"It's a balancing approach, where you've got the traditional Old Katy, or historic Katy, that you want to preserve," Hebert said. "Then we also have to understand that growth is all around us, and we've got to embrace that too."

He said he hopes that residents of the Greater Katy area, outside of the city limits, can also look at the city of Katy with a sense of hometown pride.

Originally from Lafayette, La., Hebert obtained his MBA from the University of Houston. Before working for city of Katy, Hebert worked for a medical company, then started and ran an Internet company called Web Source. The city was one of his clients. He was invited to apply for a job with the city when the previous finance director was retiring.

Because of his 14 years of experience as finance director for Katy, Hebert was already well acquainted with the city government when he became city administrator, and has been able to transition smoothly into the position. He plans to utilize his experience with finance, IT and business to streamline the way the city runs.

"I like to look at technology and say 'what innovative ways can we make this run more smoothly?'" Hebert said.

One of the first tasks before Hebert is to plan for continued growth and the mobility issues that will accompany it. The city is working on a mobility plan, though the plan is still evolving as the city tracks where development is most occurring. Growth does not always occur where it is initially expected to, Hebert said, so the city has to keep an eye on what is actually being developed and modify their plans accordingly.

"They planned for the growth to happen north [15-20 years ago], and it's actually happened south," he said.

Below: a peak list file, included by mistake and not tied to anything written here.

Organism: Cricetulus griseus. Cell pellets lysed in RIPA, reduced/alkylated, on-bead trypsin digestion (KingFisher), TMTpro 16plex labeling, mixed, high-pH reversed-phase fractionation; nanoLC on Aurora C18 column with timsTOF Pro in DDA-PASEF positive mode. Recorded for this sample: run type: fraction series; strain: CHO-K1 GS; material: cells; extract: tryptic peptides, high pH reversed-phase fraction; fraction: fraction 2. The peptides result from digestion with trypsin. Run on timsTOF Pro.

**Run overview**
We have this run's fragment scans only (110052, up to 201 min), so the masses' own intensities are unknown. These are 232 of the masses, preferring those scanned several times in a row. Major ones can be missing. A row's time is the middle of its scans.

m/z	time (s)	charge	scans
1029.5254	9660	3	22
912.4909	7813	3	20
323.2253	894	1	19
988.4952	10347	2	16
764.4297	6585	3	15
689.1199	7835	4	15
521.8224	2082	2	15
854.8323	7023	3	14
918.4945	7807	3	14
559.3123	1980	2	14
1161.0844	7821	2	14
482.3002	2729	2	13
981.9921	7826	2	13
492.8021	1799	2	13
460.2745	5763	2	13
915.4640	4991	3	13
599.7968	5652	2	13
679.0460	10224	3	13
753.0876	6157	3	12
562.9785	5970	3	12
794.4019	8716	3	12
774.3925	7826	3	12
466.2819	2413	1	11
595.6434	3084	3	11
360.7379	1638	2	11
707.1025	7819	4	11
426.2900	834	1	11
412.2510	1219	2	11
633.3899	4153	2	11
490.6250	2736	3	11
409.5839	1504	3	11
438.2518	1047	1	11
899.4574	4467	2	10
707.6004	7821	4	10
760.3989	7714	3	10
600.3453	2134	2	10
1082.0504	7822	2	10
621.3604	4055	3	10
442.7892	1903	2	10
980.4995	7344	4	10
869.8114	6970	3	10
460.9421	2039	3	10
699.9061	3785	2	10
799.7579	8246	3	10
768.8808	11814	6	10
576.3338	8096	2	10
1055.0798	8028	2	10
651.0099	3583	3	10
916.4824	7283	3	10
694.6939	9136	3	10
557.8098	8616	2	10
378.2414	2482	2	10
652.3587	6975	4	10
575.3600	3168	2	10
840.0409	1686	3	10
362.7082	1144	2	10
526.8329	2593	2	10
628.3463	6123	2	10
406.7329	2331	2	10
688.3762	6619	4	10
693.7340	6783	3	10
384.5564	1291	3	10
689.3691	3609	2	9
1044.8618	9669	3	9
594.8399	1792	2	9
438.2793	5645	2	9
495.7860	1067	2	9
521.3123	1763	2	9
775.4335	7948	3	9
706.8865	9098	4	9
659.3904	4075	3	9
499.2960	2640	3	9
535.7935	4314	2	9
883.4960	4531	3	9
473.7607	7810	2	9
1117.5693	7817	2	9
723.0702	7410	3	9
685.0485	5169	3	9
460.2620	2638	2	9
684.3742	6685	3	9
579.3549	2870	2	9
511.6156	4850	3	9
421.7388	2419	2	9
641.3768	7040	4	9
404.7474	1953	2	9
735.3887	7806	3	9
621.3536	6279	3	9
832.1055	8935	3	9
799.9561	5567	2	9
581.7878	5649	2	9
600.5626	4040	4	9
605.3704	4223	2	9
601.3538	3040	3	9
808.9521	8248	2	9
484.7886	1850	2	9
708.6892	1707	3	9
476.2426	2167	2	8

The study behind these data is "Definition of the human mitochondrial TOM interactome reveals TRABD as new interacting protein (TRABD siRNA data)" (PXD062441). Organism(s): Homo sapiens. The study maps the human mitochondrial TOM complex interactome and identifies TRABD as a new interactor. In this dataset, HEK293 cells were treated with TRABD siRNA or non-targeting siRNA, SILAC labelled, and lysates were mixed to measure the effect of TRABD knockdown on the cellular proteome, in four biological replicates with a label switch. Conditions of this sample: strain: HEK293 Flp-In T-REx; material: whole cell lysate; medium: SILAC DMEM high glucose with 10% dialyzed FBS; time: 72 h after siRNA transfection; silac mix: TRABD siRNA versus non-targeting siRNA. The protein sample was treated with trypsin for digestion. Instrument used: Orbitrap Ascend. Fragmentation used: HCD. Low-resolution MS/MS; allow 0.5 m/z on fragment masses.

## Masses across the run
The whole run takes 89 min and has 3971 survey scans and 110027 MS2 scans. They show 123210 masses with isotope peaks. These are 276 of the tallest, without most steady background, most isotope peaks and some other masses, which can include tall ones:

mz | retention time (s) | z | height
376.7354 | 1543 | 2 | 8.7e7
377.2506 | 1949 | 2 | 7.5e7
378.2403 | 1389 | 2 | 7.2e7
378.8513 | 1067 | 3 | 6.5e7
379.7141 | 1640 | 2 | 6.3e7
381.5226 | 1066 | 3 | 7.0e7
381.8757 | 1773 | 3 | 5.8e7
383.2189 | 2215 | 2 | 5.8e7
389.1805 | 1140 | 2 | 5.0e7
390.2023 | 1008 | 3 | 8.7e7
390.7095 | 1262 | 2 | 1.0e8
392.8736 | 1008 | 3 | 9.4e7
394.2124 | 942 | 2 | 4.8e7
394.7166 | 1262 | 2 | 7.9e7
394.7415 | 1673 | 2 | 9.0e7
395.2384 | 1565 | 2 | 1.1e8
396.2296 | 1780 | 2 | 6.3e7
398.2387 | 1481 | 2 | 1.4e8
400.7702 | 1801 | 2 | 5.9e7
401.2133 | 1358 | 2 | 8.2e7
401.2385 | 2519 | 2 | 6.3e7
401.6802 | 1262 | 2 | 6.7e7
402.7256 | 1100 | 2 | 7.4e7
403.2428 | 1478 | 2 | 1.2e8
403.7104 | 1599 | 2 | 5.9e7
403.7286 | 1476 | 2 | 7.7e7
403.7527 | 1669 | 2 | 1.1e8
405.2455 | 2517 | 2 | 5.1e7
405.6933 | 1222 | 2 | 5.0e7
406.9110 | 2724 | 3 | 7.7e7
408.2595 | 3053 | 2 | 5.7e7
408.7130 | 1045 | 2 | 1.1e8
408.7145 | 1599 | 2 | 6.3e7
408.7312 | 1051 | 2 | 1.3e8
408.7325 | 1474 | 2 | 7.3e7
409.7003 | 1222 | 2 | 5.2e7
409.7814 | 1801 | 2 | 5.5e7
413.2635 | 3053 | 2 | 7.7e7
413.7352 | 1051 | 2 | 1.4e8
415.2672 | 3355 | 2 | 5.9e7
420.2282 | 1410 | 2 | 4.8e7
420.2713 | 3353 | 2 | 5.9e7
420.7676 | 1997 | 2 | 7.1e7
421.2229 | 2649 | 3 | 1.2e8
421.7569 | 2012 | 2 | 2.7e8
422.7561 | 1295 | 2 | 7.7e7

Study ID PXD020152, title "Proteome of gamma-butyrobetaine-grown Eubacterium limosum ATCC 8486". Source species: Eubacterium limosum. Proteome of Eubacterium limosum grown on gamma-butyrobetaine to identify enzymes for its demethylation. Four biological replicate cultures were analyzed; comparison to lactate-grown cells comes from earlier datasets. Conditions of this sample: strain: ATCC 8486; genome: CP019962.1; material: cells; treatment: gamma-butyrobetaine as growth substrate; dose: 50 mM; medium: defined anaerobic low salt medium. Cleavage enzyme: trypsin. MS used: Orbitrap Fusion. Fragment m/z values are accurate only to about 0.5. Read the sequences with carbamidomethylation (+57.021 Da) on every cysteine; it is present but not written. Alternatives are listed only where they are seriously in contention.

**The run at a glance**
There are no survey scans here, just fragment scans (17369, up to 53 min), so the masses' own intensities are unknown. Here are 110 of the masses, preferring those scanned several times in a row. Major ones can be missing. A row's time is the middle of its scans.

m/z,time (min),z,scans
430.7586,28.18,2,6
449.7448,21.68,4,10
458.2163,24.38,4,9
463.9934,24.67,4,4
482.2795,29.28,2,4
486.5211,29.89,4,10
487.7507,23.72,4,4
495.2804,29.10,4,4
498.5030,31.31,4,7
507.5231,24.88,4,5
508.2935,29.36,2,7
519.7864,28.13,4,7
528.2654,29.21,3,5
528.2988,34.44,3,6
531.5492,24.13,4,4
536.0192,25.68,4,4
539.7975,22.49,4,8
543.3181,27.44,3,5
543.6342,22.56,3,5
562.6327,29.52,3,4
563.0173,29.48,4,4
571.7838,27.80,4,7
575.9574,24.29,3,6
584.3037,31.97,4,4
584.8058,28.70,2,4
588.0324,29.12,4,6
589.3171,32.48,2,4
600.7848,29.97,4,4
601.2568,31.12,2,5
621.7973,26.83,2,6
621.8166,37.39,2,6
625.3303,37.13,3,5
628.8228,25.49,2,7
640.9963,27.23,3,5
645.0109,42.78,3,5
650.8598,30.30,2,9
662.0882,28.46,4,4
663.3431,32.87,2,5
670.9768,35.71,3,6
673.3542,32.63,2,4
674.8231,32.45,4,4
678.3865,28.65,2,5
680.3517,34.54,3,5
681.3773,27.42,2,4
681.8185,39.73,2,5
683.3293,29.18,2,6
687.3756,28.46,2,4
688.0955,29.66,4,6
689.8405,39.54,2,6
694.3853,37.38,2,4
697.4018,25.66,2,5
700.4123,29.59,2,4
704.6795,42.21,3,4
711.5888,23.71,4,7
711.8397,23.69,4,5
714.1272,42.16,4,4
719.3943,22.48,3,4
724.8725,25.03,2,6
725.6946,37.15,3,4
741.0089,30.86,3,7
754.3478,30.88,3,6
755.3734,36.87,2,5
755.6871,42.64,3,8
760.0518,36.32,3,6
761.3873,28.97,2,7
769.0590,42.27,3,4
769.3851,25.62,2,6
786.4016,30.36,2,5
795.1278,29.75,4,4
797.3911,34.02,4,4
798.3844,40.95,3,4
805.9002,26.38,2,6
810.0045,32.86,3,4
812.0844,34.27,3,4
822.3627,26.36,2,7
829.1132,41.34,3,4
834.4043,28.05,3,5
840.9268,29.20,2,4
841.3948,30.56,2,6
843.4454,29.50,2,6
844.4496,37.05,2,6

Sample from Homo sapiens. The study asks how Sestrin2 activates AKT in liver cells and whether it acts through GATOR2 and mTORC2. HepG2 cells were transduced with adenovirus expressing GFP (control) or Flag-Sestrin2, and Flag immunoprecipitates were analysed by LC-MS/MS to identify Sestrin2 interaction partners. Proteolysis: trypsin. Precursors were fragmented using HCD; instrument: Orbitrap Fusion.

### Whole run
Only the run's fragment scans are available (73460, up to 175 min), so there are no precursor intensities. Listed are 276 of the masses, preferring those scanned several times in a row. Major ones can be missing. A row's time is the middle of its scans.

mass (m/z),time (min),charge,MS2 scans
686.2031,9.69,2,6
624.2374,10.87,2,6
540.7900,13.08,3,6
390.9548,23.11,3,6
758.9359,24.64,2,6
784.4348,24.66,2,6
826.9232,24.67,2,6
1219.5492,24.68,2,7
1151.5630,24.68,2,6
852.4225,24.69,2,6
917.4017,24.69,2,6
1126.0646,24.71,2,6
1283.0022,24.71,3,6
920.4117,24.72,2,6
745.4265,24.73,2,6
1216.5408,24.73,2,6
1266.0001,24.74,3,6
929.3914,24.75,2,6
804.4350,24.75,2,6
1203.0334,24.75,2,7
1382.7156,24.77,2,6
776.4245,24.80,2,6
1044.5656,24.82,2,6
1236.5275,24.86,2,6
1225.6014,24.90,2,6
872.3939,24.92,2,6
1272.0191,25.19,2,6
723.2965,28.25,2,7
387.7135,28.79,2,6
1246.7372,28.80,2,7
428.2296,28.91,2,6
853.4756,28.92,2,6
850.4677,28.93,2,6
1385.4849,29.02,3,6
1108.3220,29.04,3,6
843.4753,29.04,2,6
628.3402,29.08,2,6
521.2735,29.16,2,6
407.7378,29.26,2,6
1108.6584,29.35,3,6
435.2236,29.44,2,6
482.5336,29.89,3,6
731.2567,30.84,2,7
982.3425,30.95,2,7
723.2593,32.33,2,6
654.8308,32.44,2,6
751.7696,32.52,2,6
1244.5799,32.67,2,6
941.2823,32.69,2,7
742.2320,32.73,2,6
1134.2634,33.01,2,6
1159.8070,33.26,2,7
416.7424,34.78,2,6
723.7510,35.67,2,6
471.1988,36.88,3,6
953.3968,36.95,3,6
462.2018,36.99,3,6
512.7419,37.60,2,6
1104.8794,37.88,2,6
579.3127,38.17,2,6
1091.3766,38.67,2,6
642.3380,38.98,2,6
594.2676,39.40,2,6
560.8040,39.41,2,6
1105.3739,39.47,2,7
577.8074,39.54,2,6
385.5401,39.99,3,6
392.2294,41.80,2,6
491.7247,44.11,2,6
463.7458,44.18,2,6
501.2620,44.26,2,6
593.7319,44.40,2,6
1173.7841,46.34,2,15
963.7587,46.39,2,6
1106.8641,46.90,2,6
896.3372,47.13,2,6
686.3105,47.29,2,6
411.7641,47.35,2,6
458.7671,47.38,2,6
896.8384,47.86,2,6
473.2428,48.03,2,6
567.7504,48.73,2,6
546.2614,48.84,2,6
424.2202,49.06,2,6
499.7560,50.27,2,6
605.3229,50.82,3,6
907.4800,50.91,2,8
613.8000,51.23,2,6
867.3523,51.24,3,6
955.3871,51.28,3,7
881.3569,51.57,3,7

During the next few years, the city's population could increase from 17,000 to 30,000 when new residential developments, such as Cane Island, are complete. It follows that demand for city services including water and sewage, fire, EMS and police will also increase, Hebert said. It will be part of his job to ensure that city services keep pace with population growth.

Commercial development in Katy is also on the rise. The city is discussing purchasing property on the south side of Katy Mills Mall to develop into a convention center and boardwalk. The city already owns a portion of the wetland area, but fully developing a convention center and boardwalk will require the city to purchase more of the surrounding land. A hotel and restaurants along the boardwalk are also under consideration.

"It's a fascinating time in the life of the city. You can just feel the energy and the excitement," Hebert said.

When he attended the most recent meeting of the Katy Area Economic Development Council, Hebert said, he found out that Warren Buffet came to Katy when GEICO moved into their offices at Mason Creek Office Center. This made him realize how decision-makers and influential figures outside Katy view the area.

"Not only do we have this great tradition, but we have a lot of good things going on that a lot of investors throughout the whole United States are looking at," Hebert said.